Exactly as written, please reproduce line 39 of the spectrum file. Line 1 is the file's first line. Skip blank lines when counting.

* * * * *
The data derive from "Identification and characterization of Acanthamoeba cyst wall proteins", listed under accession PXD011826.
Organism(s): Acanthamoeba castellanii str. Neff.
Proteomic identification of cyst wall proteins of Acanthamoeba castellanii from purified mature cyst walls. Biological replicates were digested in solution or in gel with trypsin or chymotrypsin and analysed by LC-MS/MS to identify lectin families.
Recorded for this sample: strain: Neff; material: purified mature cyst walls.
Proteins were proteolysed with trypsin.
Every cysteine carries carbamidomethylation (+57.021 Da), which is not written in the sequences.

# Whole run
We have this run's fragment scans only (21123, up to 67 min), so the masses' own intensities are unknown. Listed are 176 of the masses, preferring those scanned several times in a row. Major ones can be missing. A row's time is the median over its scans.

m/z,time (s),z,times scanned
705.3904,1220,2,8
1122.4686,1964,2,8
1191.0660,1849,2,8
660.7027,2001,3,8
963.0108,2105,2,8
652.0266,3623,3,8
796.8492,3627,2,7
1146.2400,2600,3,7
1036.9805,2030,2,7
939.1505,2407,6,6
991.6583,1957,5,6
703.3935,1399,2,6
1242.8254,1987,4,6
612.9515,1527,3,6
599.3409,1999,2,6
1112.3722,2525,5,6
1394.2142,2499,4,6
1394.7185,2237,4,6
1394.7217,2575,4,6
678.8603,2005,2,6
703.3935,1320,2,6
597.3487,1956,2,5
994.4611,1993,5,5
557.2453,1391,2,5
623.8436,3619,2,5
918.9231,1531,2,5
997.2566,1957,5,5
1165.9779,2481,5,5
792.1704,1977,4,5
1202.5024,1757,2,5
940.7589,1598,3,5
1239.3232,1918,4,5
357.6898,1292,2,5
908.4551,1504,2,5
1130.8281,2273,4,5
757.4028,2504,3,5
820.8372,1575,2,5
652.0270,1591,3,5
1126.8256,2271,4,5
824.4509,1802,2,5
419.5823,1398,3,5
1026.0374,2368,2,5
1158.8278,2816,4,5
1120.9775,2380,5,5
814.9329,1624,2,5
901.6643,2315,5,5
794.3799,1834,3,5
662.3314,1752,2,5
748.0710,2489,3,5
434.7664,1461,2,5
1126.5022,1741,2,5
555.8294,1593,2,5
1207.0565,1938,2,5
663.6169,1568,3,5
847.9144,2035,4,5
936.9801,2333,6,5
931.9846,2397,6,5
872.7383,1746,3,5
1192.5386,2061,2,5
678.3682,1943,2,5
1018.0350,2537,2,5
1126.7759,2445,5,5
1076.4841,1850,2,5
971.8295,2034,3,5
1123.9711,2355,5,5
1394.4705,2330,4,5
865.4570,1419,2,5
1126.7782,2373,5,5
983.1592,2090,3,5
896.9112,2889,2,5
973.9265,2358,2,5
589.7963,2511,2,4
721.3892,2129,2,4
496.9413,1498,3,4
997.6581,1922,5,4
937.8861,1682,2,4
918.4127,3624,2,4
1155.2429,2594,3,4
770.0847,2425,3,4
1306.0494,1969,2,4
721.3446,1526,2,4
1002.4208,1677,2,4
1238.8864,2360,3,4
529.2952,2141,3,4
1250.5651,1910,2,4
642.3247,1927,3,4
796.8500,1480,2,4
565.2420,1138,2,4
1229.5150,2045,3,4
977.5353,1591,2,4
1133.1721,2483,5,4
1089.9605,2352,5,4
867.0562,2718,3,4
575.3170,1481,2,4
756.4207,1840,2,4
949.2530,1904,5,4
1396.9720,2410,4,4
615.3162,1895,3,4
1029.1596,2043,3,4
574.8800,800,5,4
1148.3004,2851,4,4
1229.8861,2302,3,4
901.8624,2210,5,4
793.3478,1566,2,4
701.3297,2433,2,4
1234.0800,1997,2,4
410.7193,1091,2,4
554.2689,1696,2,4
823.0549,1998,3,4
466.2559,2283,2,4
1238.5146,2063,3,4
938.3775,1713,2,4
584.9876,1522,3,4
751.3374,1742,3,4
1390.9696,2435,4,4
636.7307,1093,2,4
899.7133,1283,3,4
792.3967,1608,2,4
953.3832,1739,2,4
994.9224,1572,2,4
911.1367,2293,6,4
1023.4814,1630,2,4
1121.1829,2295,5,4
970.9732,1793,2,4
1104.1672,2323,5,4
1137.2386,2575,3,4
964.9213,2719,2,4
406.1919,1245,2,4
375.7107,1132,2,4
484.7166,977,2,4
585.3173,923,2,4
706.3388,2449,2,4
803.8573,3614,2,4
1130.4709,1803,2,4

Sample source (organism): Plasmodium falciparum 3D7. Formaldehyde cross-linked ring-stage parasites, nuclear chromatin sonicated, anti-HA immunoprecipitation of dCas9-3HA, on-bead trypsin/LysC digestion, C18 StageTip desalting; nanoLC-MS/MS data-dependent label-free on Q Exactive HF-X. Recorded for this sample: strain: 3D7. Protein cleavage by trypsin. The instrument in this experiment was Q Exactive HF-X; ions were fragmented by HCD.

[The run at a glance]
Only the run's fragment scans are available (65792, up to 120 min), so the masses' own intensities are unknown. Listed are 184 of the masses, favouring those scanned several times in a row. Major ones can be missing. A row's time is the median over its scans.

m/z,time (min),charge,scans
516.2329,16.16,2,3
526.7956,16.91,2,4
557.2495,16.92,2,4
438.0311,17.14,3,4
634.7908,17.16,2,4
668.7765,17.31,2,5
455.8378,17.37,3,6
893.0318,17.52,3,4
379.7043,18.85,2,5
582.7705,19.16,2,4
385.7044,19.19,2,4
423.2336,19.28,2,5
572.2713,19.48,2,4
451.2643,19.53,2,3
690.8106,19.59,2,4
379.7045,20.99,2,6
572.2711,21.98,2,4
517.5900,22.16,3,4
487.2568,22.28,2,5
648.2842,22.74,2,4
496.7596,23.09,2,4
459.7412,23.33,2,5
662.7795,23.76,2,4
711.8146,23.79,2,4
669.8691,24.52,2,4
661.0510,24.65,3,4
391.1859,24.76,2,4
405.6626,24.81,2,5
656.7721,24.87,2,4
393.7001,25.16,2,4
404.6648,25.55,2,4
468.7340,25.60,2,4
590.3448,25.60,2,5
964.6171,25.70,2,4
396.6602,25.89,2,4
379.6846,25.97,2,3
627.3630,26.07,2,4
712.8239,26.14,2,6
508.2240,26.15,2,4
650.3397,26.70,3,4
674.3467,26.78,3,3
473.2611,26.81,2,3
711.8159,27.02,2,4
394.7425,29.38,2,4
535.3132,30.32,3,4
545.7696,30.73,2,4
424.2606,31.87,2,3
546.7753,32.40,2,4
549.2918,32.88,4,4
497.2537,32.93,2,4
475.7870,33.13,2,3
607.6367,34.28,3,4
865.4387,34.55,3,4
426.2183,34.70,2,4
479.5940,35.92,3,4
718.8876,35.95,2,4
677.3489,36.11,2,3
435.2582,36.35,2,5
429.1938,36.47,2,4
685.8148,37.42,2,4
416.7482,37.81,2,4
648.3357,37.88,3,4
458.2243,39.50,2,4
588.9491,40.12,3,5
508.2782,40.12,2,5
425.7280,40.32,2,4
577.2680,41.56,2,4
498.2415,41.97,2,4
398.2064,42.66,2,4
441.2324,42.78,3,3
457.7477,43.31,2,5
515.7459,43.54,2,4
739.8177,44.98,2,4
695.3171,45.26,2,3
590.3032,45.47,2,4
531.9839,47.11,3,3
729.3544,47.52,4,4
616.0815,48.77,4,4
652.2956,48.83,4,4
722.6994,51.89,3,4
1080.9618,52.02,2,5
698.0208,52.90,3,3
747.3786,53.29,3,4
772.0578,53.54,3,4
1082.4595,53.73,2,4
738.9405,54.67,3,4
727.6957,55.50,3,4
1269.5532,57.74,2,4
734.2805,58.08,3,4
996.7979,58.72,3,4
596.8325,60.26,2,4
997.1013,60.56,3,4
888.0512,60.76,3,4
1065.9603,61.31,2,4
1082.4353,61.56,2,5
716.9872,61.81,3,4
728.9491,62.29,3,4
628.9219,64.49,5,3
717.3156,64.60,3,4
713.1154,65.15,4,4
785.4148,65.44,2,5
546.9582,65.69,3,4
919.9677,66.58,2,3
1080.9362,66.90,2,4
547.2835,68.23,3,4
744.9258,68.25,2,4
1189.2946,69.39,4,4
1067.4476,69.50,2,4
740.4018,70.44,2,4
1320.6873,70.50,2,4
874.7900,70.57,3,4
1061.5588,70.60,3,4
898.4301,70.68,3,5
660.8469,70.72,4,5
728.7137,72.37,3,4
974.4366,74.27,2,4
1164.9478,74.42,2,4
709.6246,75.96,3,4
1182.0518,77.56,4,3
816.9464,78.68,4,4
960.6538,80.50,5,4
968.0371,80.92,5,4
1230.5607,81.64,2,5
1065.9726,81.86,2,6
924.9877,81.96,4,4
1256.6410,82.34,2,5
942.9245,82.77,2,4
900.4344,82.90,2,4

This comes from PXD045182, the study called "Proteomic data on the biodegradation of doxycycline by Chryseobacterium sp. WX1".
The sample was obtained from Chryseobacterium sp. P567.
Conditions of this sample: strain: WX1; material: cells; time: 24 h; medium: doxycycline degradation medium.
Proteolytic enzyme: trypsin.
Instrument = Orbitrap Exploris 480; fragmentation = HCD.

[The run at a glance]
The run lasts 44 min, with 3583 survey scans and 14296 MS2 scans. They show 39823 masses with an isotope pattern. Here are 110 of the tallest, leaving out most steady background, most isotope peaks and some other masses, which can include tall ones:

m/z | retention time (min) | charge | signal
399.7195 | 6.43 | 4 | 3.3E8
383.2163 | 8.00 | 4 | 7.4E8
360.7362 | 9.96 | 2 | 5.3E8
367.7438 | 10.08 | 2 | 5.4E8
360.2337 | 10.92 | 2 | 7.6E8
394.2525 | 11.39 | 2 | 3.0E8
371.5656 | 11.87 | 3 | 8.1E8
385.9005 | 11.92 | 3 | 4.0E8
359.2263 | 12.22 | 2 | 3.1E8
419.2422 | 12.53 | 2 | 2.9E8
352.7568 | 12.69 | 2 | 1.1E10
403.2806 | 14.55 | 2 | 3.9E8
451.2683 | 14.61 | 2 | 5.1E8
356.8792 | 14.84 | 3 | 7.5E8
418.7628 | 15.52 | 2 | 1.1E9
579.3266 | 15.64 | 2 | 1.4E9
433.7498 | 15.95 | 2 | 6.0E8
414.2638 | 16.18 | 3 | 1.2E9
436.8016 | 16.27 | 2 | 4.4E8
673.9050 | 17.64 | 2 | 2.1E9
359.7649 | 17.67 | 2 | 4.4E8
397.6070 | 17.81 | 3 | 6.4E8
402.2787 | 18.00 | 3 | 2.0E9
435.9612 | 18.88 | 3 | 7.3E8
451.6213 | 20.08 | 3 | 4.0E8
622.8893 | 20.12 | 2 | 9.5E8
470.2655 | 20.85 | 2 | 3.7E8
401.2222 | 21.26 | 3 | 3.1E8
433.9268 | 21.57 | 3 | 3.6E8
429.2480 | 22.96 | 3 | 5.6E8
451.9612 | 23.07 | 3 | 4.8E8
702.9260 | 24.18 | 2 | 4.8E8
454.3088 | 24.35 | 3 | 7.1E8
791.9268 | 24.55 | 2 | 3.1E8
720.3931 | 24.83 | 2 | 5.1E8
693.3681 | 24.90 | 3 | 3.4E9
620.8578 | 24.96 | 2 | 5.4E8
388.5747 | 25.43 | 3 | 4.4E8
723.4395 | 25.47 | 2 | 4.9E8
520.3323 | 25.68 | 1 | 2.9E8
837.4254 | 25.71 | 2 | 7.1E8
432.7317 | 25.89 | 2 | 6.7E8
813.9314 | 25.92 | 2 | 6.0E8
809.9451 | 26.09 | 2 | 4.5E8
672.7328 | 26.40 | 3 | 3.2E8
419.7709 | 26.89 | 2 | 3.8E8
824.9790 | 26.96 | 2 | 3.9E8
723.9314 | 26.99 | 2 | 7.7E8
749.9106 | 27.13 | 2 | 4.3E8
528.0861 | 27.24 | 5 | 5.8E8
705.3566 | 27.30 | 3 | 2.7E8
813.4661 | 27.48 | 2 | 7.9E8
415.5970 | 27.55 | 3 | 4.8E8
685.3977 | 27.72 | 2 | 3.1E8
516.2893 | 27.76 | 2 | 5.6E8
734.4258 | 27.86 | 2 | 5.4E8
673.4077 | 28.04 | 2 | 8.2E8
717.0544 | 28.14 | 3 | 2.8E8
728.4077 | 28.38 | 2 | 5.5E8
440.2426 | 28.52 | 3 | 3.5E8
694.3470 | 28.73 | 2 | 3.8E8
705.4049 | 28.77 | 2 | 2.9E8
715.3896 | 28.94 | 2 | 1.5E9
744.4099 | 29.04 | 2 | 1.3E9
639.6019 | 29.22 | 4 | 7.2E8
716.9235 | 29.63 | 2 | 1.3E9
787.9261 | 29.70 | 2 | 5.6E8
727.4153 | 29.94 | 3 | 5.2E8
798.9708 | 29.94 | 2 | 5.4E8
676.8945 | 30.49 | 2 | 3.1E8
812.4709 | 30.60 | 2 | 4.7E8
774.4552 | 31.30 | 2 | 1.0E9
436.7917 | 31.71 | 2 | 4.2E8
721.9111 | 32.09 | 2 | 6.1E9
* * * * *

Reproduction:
1202.5024,1757,2,5